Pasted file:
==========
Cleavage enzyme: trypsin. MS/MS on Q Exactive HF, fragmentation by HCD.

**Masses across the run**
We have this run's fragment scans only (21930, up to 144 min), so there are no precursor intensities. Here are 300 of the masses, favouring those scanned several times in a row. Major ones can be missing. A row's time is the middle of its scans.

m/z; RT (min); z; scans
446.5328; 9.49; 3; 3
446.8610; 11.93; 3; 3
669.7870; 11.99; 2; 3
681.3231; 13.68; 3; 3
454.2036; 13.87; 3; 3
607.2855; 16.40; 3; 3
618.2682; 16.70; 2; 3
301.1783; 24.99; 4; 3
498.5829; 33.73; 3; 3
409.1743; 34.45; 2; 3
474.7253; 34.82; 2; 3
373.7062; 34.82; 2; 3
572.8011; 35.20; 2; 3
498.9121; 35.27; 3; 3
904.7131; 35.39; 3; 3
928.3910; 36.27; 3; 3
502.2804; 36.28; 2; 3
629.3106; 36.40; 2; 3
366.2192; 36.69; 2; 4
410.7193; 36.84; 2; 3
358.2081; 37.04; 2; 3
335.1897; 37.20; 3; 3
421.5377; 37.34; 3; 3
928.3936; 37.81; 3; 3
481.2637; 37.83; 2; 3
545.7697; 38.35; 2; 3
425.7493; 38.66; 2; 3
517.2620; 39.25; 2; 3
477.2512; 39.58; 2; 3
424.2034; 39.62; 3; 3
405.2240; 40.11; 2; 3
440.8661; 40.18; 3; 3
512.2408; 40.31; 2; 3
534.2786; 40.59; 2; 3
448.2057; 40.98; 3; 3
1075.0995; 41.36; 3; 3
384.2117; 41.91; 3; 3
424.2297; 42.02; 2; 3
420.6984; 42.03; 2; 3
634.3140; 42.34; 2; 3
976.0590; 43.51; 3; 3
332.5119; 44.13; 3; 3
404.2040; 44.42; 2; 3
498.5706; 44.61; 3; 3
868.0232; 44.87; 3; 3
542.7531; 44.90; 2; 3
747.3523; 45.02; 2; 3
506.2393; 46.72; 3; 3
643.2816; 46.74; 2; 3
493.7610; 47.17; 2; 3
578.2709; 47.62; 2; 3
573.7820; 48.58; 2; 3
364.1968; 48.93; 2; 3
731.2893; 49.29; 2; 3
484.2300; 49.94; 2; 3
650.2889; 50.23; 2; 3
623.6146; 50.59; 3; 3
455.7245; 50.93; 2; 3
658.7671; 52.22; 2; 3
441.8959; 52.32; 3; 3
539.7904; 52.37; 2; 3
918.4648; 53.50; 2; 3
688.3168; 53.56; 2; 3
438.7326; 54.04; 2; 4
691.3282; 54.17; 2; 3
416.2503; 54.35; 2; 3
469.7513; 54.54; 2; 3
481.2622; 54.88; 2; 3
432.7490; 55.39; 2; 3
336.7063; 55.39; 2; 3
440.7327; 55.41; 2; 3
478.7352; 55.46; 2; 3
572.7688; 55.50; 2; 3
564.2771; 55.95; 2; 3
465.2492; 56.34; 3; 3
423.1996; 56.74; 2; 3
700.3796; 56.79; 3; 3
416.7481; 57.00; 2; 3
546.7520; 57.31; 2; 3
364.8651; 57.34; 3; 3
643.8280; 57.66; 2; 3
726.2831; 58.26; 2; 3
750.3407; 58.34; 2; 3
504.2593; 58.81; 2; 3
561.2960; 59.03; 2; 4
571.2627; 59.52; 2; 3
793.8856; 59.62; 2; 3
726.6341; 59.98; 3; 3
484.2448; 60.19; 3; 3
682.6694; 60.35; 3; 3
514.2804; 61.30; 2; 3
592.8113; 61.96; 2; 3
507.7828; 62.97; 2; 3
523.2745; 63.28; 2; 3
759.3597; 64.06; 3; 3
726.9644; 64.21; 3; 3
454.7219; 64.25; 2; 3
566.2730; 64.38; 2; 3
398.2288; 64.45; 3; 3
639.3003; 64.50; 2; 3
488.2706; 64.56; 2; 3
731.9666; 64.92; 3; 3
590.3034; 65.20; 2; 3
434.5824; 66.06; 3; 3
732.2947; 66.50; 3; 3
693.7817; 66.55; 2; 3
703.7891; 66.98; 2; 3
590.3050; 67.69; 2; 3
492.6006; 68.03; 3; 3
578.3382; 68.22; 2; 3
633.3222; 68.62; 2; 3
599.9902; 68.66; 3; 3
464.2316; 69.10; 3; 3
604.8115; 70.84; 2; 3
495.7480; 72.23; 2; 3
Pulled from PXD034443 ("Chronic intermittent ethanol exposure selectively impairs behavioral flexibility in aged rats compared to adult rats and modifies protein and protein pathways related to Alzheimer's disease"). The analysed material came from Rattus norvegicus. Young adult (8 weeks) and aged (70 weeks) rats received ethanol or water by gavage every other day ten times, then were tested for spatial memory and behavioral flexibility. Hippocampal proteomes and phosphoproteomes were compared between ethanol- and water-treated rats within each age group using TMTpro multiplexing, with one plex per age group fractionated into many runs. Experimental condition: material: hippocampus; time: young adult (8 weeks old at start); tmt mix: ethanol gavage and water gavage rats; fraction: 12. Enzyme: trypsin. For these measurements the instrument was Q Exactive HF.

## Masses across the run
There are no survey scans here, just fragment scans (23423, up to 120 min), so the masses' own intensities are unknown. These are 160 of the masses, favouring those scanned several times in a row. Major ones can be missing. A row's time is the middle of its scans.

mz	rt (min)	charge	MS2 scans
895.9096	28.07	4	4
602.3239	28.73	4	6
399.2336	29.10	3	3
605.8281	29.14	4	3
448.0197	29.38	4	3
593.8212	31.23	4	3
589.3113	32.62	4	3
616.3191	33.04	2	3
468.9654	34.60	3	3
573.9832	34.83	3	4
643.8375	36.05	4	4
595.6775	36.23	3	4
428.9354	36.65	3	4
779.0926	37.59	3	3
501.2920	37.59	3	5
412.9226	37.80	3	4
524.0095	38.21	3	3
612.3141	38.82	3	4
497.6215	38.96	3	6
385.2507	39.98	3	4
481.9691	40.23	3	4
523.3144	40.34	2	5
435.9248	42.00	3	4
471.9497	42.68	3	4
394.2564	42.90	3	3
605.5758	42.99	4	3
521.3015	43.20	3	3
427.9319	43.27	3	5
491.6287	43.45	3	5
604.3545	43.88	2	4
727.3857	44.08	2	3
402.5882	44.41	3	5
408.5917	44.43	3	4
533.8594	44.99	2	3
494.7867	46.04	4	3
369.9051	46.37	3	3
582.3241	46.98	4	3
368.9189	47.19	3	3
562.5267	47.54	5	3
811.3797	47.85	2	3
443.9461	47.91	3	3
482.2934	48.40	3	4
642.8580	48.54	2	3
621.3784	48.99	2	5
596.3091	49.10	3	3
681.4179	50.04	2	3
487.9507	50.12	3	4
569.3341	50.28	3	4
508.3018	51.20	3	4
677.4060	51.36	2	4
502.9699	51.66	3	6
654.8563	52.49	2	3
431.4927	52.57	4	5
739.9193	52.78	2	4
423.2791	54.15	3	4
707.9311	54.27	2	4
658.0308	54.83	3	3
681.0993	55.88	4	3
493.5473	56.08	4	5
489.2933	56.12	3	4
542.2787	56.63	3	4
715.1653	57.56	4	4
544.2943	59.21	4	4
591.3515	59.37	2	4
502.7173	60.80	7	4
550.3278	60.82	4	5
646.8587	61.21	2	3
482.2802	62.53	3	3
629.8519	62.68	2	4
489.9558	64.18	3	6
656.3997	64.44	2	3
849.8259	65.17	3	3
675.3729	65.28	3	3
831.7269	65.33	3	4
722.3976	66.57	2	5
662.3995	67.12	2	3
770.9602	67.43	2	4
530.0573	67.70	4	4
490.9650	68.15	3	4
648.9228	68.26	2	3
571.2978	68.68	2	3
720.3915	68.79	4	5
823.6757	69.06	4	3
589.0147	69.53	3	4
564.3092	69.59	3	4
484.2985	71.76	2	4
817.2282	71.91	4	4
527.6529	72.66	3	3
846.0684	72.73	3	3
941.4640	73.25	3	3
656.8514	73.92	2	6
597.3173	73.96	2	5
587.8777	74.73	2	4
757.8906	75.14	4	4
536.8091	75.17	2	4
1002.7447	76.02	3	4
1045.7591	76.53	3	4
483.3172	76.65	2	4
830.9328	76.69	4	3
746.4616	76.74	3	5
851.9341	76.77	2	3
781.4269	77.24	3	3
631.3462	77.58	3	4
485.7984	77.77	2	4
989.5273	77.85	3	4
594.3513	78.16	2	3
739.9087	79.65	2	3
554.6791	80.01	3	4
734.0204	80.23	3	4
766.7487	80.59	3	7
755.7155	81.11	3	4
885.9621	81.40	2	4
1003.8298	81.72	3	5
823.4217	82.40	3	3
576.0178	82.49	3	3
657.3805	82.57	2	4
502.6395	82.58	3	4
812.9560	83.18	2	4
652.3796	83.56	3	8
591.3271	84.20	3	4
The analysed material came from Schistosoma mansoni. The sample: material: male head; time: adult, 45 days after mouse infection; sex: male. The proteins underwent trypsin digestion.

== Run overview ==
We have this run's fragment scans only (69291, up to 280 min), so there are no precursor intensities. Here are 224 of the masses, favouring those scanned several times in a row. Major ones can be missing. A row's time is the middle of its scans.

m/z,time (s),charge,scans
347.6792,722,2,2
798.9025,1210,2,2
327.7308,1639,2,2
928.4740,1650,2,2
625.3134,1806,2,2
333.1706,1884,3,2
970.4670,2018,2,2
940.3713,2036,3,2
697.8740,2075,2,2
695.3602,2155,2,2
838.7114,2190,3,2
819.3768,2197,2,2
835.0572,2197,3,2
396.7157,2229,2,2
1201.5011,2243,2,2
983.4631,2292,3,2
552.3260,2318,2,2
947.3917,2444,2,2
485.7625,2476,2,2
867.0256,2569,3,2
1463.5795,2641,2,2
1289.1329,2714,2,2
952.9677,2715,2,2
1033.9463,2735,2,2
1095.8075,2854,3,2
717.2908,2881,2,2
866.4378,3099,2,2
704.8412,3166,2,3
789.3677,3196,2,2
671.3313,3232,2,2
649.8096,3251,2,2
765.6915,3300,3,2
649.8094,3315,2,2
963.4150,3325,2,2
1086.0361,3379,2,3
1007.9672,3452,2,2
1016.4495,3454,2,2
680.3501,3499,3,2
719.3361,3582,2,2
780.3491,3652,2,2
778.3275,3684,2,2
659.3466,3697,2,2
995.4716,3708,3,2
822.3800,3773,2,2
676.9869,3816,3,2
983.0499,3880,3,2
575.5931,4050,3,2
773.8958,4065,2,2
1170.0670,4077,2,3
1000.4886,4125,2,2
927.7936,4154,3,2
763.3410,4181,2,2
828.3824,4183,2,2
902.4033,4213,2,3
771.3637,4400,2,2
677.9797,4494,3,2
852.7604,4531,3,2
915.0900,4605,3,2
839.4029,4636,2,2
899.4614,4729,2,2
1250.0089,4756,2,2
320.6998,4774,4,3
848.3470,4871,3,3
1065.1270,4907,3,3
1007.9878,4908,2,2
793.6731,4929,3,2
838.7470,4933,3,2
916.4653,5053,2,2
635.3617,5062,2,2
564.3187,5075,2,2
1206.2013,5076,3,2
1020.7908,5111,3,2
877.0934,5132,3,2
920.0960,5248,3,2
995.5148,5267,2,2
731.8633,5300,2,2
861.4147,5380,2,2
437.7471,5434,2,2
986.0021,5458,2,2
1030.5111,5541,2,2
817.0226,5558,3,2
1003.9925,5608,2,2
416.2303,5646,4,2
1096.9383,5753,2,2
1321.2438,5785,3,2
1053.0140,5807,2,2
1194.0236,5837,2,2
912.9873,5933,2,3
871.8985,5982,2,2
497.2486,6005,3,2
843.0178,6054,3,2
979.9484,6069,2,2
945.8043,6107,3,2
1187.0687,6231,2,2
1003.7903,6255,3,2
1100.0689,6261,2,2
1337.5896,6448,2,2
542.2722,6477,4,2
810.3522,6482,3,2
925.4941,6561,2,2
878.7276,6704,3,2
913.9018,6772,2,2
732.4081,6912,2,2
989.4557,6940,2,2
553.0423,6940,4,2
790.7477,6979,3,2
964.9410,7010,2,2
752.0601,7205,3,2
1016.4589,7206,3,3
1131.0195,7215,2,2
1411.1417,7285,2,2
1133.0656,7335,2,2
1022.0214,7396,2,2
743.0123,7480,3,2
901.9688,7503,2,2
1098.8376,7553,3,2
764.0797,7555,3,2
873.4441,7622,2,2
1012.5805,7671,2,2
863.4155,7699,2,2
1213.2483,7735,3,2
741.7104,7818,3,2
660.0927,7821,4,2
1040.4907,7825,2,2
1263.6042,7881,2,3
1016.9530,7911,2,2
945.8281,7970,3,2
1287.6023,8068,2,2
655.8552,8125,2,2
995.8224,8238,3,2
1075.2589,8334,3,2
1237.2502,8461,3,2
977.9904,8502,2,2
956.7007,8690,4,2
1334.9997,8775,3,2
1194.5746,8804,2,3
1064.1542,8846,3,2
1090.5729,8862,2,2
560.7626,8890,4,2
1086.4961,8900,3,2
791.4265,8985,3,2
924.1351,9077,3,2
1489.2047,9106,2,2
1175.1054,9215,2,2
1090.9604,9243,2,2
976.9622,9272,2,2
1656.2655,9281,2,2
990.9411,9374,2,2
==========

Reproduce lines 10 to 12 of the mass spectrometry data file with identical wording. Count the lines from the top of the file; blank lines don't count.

607.2855; 16.40; 3; 3
618.2682; 16.70; 2; 3
301.1783; 24.99; 4; 3